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Tissue-Specific Stem Cells
Article first published online: 20 AUG 2012
Copyright © 2012 AlphaMed Press
Volume 30, Issue 9, pages 2010–2019, September 2012
How to Cite
Badri, L. and Lama, V. N. (2012), Lysophosphatidic Acid Induces Migration of Human Lung-Resident Mesenchymal Stem Cells Through the β-Catenin Pathway. STEM CELLS, 30: 2010–2019. doi: 10.1002/stem.1171
Author contributions: L.B.: conception and design, collection and/or assembly of data, data analysis and interpretation, and manuscript writing; V.N.L.: conception and design, data analysis and interpretation, manuscript writing, financial support, and final approval of manuscript.
Disclosure of potential conflicts of interest is found at the end of this article.
First published online in STEM CELLSEXPRESS July 10, 2012.
- Issue published online: 20 AUG 2012
- Article first published online: 20 AUG 2012
- Accepted manuscript online: 10 JUL 2012 04:11PM EST
- Manuscript Accepted: 12 JUN 2012
- Manuscript Received: 24 MAR 2012
- NIH. Grant Number: RO1HL094622
- Scleroderma Research Foundation Award
- Brian and Mary CampbellAward
- Elizabeth Campbell Carr research gift fund
- Mesenchymal stem cell;
- Lysophosphatidic acid;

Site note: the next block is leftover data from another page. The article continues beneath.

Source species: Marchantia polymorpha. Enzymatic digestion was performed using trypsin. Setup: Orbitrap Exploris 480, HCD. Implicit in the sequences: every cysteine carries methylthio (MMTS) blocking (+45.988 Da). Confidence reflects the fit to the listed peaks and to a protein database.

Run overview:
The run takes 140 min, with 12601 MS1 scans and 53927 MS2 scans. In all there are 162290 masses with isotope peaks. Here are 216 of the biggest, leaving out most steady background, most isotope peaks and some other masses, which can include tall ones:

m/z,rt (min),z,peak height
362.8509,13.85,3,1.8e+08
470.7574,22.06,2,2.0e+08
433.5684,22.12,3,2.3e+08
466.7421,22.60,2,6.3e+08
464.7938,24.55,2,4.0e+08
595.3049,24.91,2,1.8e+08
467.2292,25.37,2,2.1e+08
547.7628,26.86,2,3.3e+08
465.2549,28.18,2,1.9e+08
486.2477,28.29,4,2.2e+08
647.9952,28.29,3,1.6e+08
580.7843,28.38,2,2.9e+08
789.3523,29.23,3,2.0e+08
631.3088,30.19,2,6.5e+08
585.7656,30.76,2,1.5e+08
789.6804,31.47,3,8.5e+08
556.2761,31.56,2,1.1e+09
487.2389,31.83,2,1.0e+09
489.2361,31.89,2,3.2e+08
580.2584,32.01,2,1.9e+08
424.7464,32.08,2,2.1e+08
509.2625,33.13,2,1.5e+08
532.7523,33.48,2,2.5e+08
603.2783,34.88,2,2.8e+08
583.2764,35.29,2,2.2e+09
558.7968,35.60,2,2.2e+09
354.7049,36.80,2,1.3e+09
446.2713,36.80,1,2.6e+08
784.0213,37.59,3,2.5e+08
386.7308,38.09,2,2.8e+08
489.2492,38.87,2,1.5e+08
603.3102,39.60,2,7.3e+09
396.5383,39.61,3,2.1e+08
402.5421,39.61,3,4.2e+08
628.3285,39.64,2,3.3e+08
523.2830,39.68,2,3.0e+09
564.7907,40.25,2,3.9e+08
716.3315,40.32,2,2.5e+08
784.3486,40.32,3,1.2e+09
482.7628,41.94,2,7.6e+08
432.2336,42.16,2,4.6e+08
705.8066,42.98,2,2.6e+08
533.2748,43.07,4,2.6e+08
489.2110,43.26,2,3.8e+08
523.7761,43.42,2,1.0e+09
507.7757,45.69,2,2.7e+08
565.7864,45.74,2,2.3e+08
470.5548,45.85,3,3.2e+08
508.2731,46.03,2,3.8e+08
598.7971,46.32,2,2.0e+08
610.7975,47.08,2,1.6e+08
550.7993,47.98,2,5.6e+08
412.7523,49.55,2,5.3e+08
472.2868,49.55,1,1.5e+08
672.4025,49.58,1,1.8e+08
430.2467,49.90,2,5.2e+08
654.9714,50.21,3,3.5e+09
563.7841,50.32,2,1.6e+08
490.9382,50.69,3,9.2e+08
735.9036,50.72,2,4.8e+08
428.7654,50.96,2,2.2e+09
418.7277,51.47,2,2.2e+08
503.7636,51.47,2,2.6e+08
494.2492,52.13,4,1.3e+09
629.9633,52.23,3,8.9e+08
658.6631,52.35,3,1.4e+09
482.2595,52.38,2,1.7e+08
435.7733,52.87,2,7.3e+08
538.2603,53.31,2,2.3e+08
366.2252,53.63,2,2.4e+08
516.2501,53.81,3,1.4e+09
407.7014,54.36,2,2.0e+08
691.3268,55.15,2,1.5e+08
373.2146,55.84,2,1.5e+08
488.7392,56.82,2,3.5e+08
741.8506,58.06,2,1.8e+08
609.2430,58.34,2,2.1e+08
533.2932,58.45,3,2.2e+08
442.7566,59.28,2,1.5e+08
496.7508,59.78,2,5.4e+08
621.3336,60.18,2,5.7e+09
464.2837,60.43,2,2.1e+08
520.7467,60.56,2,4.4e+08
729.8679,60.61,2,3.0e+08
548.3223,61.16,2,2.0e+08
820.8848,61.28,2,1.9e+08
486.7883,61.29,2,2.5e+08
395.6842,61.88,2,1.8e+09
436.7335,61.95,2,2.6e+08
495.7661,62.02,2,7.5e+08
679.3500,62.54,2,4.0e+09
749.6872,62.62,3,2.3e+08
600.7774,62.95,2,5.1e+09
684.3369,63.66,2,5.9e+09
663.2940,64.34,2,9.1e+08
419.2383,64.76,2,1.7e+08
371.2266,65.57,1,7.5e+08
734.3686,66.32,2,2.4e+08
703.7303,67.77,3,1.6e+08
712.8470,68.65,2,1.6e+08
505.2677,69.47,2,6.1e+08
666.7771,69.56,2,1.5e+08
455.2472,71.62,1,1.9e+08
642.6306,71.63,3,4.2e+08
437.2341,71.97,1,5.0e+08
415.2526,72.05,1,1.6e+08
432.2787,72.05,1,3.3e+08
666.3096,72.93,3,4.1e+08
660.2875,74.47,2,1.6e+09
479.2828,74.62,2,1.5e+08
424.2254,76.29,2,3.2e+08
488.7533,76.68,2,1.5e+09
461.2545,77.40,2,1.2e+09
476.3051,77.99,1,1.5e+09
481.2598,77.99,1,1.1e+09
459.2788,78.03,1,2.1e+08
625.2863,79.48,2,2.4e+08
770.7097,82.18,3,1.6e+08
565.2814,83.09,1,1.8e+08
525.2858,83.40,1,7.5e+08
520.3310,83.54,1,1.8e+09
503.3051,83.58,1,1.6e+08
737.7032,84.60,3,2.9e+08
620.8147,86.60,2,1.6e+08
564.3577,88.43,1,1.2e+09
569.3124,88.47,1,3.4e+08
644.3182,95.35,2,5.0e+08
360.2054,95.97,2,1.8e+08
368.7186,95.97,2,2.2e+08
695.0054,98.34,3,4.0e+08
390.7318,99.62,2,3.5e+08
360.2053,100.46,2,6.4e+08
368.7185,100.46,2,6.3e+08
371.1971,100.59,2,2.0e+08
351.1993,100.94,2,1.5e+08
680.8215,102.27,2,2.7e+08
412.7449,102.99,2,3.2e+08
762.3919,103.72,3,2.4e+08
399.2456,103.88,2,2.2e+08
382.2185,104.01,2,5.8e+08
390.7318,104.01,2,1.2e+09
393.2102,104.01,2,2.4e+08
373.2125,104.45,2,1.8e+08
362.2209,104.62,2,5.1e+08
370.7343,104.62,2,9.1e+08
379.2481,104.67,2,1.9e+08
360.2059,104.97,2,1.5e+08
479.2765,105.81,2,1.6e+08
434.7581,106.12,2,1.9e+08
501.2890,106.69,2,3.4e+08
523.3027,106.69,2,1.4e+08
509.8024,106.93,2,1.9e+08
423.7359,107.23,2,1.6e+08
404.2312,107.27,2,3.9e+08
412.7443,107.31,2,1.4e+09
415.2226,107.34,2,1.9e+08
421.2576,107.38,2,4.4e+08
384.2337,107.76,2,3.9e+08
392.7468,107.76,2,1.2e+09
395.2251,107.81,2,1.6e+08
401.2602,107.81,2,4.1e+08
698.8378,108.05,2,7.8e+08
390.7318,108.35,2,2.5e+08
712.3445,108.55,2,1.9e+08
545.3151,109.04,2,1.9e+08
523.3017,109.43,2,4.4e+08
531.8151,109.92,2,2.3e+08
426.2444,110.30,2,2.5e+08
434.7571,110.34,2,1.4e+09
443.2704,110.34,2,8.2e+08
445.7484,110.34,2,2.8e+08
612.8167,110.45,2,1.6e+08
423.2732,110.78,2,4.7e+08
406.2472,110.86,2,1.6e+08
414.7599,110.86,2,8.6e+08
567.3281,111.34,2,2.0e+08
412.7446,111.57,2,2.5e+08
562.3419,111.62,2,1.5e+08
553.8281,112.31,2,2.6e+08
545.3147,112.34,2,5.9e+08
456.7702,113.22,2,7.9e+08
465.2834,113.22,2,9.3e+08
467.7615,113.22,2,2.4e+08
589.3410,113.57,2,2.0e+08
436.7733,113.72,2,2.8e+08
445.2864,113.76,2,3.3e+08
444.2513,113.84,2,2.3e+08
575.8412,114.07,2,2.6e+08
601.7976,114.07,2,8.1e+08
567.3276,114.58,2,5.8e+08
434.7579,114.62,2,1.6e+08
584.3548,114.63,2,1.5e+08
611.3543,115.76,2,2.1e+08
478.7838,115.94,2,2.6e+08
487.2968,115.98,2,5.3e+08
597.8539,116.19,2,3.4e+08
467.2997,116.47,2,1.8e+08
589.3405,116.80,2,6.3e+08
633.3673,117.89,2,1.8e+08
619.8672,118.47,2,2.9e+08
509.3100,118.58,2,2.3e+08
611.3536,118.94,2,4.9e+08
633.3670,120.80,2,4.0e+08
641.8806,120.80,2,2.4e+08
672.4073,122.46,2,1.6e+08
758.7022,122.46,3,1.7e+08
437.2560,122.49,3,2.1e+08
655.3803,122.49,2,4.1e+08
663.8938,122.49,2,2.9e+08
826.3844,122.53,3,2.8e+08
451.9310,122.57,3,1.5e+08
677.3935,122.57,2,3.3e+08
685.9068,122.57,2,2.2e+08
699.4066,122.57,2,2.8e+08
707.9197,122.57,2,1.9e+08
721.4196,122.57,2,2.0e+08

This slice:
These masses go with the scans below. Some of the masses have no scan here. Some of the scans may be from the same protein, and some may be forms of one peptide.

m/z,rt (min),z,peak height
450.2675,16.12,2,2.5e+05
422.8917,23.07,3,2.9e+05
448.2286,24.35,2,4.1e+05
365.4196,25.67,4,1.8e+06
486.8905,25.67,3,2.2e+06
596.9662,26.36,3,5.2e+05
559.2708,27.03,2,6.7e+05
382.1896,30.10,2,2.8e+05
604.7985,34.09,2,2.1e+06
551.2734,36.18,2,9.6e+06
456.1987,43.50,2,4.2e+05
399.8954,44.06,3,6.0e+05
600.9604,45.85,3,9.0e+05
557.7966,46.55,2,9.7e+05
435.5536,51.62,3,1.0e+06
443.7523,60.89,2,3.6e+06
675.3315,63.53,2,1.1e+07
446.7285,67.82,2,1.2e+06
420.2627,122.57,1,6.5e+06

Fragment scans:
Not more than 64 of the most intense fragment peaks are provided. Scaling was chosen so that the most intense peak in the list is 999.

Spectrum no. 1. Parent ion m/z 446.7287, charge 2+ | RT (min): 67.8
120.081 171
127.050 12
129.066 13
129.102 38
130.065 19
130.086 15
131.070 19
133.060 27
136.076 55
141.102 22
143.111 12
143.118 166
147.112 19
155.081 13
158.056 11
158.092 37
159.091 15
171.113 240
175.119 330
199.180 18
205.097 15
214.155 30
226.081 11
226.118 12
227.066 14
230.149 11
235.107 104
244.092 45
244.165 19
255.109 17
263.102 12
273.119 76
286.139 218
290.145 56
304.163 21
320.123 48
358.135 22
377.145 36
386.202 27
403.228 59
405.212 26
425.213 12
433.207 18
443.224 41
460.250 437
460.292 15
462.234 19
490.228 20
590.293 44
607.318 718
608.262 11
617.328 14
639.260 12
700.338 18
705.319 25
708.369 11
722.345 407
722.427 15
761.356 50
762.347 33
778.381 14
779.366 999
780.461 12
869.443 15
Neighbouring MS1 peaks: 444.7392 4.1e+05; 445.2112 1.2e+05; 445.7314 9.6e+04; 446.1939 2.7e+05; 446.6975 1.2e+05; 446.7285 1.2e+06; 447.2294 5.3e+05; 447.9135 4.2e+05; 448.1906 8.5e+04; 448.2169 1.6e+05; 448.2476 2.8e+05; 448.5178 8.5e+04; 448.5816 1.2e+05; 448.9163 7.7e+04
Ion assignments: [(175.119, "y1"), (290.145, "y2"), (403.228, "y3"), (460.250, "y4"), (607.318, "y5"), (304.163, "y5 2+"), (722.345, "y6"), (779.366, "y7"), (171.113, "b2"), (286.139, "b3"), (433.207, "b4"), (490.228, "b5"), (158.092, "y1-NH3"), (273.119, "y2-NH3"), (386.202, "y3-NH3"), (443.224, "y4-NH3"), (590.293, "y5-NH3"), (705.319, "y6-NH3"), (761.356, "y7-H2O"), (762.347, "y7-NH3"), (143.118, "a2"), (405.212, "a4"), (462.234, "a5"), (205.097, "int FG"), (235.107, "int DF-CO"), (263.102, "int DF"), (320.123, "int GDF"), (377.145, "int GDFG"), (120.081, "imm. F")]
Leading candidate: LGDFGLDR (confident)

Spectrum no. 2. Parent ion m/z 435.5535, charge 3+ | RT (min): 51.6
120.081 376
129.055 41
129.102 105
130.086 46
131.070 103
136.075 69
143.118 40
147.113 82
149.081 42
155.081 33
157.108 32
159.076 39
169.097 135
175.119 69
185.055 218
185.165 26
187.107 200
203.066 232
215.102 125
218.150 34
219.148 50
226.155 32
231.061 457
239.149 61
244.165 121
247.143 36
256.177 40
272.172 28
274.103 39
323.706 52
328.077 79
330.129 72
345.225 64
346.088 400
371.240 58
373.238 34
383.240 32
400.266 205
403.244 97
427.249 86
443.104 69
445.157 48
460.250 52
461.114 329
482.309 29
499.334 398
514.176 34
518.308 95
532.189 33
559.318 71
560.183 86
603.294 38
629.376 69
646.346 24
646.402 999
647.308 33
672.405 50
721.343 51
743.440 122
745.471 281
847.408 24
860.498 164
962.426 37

Mesenchymal stem cells (MSCs) have been demonstrated to reside in human adult organs. However, mechanisms of migration of these endogenous MSCs within their tissue of origin are not well understood. Here, we investigate migration of human adult lung-resident (LR) mesenchymal progenitor cells. We demonstrate that bioactive lipid lysophosphatidic acid (LPA) plays a principal role in the migration of human LR-MSCs through a signaling pathway involving LPA1-induced β-catenin activation. LR-MSCs isolated from human lung allografts and lungs of patients with scleroderma demonstrated a robust migratory response to LPA in vitro. Furthermore, LPA levels correlated with LR-MSC numbers in bronchoalveolar lavage (BAL), providing demonstration of the in vivo activity of LPA in human adult lungs. Migration of LR-MSCs was mediated via LPA1 receptor ligation and LPA1 silencing significantly abrogated the migratory response of LR-MSCs to LPA as well as human BAL. LPA treatment of LR-MSCs induced protein kinase C-mediated glycogen synthase kinase-3β phosphorylation, with resulting cytoplasmic accumulation and nuclear translocation of β-catenin. TCF/LEF dual luciferase gene reporter assay demonstrated a significant increase in transcriptional activity after LPA treatment. LR-MSC migration and increase in reporter gene activity in the presence of LPA were abolished by transfection with β-catenin small interfering RNA demonstrating that β-catenin is critical in mediating LPA-induced LR-MSC migration. These data delineate a novel signaling pathway through which ligation of a G protein-coupled receptor by a biologically relevant lipid mediator induces migration of human tissue-resident mesenchymal progenitors. Stem Cells2012;30:2010–2019